Help Sought on EU GM Zero Tolerance Policy

SCOTLAND, UK - NFU Scotland has written to the Scottish and UK Governments seeking their assistance in addressing the damage being done to its livestock sector by Europe’s zero tolerance policy for as yet unapproved genetically modified (GM) crops being found in imported animal feed.
calendar icon 22 July 2009
clock icon 4 minute read

Even when very low levels of non-approved GM material is found in shipments of animal feed to the EU, the zero tolerance approach results in these important shipments being rejected. With huge tonnages involved, this has caused distortion in the markets for soya and maize, reduced supplies and driven feed price hikes that threaten our livestock farmers’ viability.

NFUS recently wrote to Scotland’s Cabinet Secretary for Rural Affairs, Richard Lochhead, seeking his support for more acceptable GM tolerance levels. This week, NFU Scotland along with the Ulster Farmers’ Union, National Farmers’ Union of England and Wales, and the National Pig Association wrote to Defra ministers on the same subject.

NFU Scotland Vice-President, Allan Bowie said, "A practical solution to the issue of low level GM presence in feed imported into the EU must be found if livestock producers are to be spared from seeing their tightening margins eroded by animal feed costs that have been inflated by dithering in Europe.

"Demanding zero tolerance levels of non-approved GM crops in imported animal feed is unjustifiable on scientific and food safety grounds and is symptomatic of Europe’s muddied approach to the whole GM debate. Although tolerance levels have been on the European agenda for several years, we need our representatives to break the political deadlock, move this forward, and stop the unscientific policy-making that characterises GM regulation in Europe."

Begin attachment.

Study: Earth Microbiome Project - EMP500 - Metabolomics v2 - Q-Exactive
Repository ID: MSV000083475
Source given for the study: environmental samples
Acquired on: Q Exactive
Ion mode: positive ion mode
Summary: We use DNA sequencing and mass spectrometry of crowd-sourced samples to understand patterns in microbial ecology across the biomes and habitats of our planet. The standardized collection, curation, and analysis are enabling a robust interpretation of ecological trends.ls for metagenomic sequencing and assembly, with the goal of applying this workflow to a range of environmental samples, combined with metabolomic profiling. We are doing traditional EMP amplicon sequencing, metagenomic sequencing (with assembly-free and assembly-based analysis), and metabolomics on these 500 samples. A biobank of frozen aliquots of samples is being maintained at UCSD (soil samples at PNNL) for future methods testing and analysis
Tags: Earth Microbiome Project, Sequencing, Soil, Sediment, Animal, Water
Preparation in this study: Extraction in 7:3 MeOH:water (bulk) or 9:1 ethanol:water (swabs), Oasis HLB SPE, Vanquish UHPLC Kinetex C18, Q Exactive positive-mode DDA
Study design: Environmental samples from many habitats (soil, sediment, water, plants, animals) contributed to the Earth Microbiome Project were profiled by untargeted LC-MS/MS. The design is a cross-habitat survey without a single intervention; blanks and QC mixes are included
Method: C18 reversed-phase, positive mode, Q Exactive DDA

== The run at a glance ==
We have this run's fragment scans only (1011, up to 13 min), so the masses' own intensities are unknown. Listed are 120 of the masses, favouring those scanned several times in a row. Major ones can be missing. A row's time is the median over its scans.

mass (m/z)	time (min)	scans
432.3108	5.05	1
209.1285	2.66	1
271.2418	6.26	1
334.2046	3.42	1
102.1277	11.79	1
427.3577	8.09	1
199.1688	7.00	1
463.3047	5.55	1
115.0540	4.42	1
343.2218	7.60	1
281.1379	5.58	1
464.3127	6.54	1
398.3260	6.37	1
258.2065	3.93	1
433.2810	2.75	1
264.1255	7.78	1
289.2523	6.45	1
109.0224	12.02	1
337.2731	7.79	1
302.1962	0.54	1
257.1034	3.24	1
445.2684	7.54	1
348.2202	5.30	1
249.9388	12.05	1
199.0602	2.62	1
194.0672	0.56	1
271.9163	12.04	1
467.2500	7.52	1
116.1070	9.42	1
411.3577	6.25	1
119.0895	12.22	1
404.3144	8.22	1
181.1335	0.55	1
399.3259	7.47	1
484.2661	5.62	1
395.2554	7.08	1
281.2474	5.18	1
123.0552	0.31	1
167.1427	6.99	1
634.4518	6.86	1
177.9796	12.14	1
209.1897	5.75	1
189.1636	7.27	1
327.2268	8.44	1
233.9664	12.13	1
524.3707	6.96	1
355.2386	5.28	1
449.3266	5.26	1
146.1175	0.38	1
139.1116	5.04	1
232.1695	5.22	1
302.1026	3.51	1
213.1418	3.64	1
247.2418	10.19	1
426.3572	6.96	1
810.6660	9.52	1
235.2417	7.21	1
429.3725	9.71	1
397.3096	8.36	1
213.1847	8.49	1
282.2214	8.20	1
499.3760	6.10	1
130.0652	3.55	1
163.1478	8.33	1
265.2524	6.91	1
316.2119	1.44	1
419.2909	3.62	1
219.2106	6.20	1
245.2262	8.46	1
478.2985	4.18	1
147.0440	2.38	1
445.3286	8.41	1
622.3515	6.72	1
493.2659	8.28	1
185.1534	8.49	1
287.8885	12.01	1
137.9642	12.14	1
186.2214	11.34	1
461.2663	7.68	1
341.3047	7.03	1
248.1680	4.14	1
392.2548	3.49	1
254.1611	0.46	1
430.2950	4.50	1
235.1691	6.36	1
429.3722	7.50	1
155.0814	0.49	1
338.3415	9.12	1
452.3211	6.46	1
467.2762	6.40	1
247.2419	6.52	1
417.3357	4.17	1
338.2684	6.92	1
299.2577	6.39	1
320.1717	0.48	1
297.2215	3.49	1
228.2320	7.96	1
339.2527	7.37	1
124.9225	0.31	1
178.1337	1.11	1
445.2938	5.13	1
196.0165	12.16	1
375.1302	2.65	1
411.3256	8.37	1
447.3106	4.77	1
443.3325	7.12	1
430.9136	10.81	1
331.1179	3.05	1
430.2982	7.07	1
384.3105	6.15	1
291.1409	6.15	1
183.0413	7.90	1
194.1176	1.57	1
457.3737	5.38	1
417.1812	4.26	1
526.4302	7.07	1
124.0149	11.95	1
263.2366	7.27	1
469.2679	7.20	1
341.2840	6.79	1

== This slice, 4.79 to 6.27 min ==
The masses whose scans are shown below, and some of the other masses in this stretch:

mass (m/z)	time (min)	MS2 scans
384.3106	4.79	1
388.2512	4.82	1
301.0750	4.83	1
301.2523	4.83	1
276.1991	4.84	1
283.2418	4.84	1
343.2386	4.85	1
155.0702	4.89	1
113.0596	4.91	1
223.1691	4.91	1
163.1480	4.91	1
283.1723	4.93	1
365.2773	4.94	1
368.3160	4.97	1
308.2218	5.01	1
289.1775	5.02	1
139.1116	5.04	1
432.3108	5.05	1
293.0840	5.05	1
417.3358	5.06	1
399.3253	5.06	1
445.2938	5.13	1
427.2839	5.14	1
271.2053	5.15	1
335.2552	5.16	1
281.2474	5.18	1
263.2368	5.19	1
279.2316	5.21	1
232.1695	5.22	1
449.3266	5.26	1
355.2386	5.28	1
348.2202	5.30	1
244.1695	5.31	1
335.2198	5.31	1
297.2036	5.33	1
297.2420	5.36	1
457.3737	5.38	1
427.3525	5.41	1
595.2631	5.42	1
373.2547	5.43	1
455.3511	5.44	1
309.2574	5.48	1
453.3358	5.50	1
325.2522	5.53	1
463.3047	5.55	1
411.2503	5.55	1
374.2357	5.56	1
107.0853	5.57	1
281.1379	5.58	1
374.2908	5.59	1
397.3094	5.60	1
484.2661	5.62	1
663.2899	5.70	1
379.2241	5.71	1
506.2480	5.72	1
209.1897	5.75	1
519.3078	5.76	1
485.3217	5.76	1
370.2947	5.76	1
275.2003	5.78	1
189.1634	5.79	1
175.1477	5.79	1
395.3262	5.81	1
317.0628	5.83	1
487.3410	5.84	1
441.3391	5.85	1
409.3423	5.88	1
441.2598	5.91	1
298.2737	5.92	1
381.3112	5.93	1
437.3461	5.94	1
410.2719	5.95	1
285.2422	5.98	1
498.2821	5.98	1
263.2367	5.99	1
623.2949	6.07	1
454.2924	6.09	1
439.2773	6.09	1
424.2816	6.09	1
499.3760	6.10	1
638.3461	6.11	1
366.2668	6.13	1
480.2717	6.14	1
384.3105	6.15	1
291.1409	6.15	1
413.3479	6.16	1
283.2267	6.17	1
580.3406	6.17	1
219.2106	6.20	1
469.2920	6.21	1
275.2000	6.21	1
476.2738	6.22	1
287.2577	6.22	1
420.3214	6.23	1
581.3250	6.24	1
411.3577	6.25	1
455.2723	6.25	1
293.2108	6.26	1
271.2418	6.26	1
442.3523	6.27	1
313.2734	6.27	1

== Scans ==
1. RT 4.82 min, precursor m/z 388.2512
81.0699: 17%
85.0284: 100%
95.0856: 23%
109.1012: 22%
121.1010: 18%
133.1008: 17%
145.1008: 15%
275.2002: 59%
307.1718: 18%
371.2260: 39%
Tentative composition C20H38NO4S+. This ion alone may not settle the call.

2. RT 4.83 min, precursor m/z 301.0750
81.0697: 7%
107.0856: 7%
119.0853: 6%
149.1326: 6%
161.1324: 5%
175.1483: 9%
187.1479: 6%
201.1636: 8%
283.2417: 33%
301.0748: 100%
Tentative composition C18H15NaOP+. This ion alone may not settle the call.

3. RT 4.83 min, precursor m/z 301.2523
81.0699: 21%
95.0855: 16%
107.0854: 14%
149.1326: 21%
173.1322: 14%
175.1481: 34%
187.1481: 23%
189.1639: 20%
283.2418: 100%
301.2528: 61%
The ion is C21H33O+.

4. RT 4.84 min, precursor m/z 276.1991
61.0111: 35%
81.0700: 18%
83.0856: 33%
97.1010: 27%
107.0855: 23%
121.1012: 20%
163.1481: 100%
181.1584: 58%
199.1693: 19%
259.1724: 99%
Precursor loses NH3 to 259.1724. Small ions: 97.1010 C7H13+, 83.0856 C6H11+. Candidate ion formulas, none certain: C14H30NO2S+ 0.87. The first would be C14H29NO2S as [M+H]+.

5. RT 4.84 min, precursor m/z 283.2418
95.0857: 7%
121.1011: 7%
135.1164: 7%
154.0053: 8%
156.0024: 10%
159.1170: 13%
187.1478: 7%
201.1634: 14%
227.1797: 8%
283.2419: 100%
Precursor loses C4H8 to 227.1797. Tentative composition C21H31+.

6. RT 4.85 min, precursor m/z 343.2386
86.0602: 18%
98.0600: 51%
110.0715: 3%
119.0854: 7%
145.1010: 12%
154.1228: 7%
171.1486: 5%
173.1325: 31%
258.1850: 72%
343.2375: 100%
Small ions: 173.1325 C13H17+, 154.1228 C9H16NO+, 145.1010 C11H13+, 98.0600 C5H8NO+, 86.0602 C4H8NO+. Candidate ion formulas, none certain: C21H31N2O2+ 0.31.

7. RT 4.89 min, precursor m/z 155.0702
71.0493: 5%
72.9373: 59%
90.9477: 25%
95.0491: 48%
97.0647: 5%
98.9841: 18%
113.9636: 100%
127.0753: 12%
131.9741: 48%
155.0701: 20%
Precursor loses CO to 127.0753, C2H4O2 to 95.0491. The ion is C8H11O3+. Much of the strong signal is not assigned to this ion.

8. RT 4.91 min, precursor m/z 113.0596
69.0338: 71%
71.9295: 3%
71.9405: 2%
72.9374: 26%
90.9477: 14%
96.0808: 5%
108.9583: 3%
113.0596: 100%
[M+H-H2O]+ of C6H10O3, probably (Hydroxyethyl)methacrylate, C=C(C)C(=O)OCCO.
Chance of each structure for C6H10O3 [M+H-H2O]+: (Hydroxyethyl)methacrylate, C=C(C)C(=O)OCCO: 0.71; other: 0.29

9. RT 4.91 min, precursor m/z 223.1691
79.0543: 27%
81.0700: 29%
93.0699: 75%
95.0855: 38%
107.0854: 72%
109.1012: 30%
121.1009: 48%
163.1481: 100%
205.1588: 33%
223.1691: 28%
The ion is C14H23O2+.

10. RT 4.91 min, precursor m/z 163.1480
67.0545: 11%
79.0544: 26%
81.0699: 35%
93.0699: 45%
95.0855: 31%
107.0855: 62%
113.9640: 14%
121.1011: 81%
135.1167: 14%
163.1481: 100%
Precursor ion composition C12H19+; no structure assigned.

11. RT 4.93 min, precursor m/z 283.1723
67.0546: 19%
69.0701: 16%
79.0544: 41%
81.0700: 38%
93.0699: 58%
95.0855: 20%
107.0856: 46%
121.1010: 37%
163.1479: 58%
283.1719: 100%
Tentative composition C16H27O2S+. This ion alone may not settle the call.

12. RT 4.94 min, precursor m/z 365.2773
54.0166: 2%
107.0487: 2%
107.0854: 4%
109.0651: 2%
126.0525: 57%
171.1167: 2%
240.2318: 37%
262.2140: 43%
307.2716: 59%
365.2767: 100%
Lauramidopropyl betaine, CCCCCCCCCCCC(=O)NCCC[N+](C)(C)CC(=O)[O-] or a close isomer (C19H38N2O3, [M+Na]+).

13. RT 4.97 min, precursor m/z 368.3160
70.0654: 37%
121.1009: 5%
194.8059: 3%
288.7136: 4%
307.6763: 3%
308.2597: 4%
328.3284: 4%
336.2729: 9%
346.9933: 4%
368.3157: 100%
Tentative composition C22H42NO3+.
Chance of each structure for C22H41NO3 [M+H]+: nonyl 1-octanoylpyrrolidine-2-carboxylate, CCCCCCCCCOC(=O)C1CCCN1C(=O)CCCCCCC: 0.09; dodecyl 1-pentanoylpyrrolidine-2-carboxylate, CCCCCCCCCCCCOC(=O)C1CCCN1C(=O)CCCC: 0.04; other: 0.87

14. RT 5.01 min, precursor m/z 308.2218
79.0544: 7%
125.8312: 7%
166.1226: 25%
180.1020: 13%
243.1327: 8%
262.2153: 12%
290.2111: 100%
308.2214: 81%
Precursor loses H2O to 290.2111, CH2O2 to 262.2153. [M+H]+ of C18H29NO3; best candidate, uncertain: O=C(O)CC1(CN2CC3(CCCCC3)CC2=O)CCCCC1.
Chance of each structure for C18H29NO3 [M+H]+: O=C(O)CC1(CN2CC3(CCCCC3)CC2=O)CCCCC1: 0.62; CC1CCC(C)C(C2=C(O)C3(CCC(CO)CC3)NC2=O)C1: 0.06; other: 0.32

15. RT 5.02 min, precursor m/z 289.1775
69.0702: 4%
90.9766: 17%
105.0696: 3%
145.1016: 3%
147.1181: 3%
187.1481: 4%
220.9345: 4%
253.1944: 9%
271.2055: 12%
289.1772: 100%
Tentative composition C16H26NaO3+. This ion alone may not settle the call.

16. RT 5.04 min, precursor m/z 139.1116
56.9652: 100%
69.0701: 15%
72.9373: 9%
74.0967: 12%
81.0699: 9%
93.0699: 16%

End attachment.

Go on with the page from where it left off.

Mr Bowie said that many of Scotland's livestock producers – whether cattle, sheep, pigs or poultry – are limited by climate and geography in the types of protein feeds that they can grow at home. They are reliant on imported feed to ensure their stock receives the proper nutrition and at a cost that hopefully allows them to make a profit on their meat, milk and eggs.

"Having hugely important shipments of animal feed rejected at European ports because of trace levels of non-EU approved GM varieties is heavy handed and placing a huge financial burden on those who need to buy such feed supplies for their animals. Latest estimates are that the UK livestock industry could face additional feed costs upwards of £30m for soya rations alone because of shipments being turned away at EU ports," Mr Bowie said.

"The European Commission must be made to realise that reduced livestock production in the EU, brought about by inflated feed costs, will see our demand for livestock products increasingly met by animals from third countries that are fed the very same feed our farmers are not allowed to use. As the acreage of GM crops increases in major exporting countries, and new varieties are planted, the likelihood of this occurring will increase as will the cost to producers," continued Mr Bowie.

Mr Bowie said the whole supply chain has been urging recognition and action on the EU GM approvals process and tolerance levels in imported feed for several years, with little progress. "We need our politicians’ support in making sure that progress is made as a matter of urgency," concluded Mr Bowie.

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